Ok, let me ask you this: If camera is capable to meter the scene correctly, why do I have to adjust the EV? :-) Nothing is perfect on earth..... :-)
05-01-2009, 11:05 AM   #108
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QuoteOriginally posted by grishazzz Quote
Ok, let me ask you this: If camera is capable to meter the scene correctly, why do I have to adjust the EV? :-)
Because not all scenes average out to a little darker than 18% gray, which is what the meter is calibrated to yield. The meter is essentially *perfect* in telling you how to achieve an exposure that is a little darker than 18% gray (when using center-weighted or spot metering, anyhow, which are "dumb" but completely effective). As I keep saying, it's up to the photographer to decide how to *use* that information - if you decide you want the scene to look lighter than 18% gray, you need to adjust the exposure. It's the decision making process that I don't trust the camera with, which is why I don't use multi-segment metering.

So again, the meter - in center-weighted or spot mode and pointed at an appropriate target - is essentially *perfect* in telling me what exposure will yield a little darker than 18% gray. It is completely trustworthy in that respect. It just isn't very good at all in telling me what exposure will give me the results I *want* - that's something I have to figure out for myself, using the very accurate information given me by the meter as a starting point.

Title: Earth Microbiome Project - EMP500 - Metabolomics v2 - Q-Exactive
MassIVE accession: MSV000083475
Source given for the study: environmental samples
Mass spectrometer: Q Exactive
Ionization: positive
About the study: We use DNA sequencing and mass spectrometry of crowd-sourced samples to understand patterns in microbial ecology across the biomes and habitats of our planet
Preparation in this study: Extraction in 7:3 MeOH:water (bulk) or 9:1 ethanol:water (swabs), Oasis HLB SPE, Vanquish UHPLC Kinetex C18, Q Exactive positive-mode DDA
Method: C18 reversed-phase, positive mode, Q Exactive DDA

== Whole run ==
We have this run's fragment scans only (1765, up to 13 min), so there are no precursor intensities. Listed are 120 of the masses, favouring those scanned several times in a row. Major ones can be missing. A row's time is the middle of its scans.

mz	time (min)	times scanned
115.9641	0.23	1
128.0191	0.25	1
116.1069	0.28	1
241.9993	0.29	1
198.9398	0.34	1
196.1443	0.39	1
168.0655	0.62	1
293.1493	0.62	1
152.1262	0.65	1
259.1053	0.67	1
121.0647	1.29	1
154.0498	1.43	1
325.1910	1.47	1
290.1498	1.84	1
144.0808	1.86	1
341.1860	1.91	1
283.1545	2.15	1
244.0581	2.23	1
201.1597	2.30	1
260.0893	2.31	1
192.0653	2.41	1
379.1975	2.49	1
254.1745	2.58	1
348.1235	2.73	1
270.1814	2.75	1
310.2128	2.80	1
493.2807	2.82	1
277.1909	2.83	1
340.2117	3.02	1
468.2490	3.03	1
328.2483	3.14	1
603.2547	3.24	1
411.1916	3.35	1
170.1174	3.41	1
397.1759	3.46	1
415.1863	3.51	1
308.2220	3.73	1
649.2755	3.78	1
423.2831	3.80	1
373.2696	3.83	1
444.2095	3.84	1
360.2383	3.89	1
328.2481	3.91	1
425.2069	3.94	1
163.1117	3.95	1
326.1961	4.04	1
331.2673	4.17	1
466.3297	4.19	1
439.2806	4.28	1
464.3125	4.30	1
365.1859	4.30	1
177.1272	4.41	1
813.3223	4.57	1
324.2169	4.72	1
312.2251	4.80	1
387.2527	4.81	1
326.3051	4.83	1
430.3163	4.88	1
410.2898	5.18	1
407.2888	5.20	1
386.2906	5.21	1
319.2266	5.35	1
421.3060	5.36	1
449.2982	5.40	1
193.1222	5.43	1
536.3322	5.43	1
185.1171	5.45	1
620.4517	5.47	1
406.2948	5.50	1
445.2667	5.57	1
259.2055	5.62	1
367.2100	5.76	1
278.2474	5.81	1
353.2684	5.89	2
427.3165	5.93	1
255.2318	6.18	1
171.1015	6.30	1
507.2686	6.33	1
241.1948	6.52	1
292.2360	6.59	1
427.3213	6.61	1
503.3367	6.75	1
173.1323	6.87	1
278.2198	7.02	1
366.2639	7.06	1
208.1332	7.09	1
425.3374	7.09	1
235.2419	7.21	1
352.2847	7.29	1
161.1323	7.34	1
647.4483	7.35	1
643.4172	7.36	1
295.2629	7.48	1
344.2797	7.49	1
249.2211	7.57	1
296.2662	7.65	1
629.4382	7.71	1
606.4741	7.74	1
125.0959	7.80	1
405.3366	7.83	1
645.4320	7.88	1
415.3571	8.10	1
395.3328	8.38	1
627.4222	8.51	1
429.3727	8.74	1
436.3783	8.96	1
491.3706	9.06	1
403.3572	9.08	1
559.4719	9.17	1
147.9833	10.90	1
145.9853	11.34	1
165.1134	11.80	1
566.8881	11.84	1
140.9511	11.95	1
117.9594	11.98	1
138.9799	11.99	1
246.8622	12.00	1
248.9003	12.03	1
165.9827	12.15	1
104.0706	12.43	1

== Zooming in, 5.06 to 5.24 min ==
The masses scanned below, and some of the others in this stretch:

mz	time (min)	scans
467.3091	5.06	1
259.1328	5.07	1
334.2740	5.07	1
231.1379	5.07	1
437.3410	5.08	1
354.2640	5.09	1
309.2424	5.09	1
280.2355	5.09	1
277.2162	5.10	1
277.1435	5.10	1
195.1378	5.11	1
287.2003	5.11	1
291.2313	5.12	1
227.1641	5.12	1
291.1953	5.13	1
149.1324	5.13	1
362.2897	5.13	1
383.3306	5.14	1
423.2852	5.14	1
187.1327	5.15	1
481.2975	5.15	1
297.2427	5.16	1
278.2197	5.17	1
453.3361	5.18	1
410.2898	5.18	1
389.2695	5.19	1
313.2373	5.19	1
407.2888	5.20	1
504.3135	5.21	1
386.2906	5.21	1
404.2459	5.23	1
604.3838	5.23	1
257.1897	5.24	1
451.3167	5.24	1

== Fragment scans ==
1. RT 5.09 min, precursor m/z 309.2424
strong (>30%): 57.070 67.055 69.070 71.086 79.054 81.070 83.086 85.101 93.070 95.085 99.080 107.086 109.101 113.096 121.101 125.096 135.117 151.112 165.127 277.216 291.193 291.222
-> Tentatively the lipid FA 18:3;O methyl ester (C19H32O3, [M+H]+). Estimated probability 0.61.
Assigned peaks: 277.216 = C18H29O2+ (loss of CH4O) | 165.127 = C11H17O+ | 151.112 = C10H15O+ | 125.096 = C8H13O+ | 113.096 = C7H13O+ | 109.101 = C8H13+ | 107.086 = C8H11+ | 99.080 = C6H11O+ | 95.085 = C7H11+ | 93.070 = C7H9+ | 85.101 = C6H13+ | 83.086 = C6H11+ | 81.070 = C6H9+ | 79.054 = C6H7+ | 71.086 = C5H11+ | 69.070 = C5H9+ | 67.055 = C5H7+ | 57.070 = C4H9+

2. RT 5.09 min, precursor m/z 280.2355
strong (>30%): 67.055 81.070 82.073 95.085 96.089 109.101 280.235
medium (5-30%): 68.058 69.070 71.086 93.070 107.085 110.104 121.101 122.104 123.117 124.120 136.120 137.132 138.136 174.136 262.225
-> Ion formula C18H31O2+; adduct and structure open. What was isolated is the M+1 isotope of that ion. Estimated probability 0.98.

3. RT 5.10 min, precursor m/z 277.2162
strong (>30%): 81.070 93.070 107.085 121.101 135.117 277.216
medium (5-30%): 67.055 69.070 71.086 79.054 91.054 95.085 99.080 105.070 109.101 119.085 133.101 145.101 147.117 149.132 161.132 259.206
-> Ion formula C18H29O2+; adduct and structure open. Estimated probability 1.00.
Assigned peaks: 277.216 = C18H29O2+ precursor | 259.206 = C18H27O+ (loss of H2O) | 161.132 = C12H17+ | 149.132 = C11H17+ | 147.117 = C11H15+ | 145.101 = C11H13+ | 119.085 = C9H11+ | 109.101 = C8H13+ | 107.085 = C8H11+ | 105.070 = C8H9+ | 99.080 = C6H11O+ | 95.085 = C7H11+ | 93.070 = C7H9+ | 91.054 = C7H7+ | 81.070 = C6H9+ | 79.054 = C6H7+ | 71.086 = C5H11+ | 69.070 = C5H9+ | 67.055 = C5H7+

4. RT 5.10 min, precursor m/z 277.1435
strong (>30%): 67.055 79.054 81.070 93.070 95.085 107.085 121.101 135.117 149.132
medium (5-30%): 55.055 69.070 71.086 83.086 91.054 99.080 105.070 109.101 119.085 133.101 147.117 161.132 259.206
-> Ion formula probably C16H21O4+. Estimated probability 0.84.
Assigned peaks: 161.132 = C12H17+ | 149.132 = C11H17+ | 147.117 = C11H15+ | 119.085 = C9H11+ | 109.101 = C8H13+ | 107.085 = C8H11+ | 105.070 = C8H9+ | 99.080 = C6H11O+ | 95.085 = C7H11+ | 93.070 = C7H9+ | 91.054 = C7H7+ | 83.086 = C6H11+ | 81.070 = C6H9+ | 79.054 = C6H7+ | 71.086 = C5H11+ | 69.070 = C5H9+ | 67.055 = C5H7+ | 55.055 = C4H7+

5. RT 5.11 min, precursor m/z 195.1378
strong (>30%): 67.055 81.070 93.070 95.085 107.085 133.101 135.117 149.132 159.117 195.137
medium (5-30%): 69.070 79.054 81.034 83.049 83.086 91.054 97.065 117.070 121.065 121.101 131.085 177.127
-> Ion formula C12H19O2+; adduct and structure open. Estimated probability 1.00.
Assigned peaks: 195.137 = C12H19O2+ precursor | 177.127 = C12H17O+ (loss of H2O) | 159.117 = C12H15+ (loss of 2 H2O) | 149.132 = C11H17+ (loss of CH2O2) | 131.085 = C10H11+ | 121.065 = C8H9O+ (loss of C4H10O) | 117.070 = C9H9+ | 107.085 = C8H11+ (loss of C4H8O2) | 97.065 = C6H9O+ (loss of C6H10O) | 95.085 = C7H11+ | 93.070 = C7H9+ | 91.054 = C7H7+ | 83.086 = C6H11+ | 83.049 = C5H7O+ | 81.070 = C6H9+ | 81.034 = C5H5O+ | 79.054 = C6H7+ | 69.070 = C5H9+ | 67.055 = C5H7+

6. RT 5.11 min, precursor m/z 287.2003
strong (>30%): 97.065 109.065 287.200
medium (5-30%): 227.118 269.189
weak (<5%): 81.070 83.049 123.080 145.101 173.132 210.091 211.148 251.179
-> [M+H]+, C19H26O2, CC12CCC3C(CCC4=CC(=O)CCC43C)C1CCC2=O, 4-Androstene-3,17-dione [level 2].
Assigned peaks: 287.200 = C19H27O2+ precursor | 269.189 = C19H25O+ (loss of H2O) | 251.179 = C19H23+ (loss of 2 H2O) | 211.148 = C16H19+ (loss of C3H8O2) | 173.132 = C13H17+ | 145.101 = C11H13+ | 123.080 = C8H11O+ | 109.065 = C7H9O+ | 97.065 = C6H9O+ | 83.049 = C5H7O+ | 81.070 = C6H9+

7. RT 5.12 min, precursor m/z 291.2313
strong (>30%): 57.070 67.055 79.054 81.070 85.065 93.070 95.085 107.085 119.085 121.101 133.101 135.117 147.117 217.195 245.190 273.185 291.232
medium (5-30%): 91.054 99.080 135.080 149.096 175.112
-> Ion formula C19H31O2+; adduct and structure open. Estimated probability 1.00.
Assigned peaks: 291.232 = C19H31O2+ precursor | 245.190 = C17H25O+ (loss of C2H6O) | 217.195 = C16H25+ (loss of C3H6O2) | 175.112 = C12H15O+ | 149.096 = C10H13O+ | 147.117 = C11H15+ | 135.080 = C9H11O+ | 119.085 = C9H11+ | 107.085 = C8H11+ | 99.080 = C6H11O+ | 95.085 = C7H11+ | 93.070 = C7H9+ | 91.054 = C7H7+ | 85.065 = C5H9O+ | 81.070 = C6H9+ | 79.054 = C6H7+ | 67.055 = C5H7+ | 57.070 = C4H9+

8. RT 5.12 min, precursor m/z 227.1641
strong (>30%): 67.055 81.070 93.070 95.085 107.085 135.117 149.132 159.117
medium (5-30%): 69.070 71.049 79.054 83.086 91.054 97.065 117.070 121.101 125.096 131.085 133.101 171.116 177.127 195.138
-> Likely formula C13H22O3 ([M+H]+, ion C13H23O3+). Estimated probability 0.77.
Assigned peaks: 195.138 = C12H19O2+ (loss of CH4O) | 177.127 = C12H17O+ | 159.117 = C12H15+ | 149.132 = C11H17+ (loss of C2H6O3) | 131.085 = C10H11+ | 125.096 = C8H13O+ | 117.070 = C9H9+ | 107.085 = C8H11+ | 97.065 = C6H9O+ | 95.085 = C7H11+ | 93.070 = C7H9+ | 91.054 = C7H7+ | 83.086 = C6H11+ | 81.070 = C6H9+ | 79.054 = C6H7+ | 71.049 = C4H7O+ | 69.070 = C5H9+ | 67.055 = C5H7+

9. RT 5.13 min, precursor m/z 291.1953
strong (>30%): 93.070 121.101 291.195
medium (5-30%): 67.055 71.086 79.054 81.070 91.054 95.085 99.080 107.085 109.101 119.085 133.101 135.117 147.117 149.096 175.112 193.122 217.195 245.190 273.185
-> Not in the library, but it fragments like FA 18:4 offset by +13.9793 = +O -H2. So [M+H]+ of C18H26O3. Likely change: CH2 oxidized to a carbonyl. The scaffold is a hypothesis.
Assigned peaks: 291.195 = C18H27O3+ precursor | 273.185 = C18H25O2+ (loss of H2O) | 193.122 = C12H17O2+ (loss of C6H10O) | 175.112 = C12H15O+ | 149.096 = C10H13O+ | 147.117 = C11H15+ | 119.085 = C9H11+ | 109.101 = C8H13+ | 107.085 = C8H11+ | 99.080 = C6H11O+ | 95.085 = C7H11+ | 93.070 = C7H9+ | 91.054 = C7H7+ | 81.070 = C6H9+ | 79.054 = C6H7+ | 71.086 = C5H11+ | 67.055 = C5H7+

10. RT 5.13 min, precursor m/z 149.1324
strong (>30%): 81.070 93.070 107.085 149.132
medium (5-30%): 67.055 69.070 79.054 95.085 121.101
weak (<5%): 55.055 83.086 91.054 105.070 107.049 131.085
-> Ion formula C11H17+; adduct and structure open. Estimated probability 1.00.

05-01-2009, 03:18 PM   #109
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QuoteOriginally posted by Marc Sabatella Quote
It's the decision making process that I don't trust the camera with, which is why I don't use multi-segment metering.
That's interesting, myself I almost always use the multi-segment (or spot for some tricky situations) but I may try center-weighted instead. There is a nice explanation of how the Nikon Matrix metering works by Ken Rockwell. You can see how the system tries to guess the "correct" exposure. Very instructive and also shows why you cannot rely on it to get the exposure *you* want all the time (funnily on a lot of examples I prefer the non-AMP version).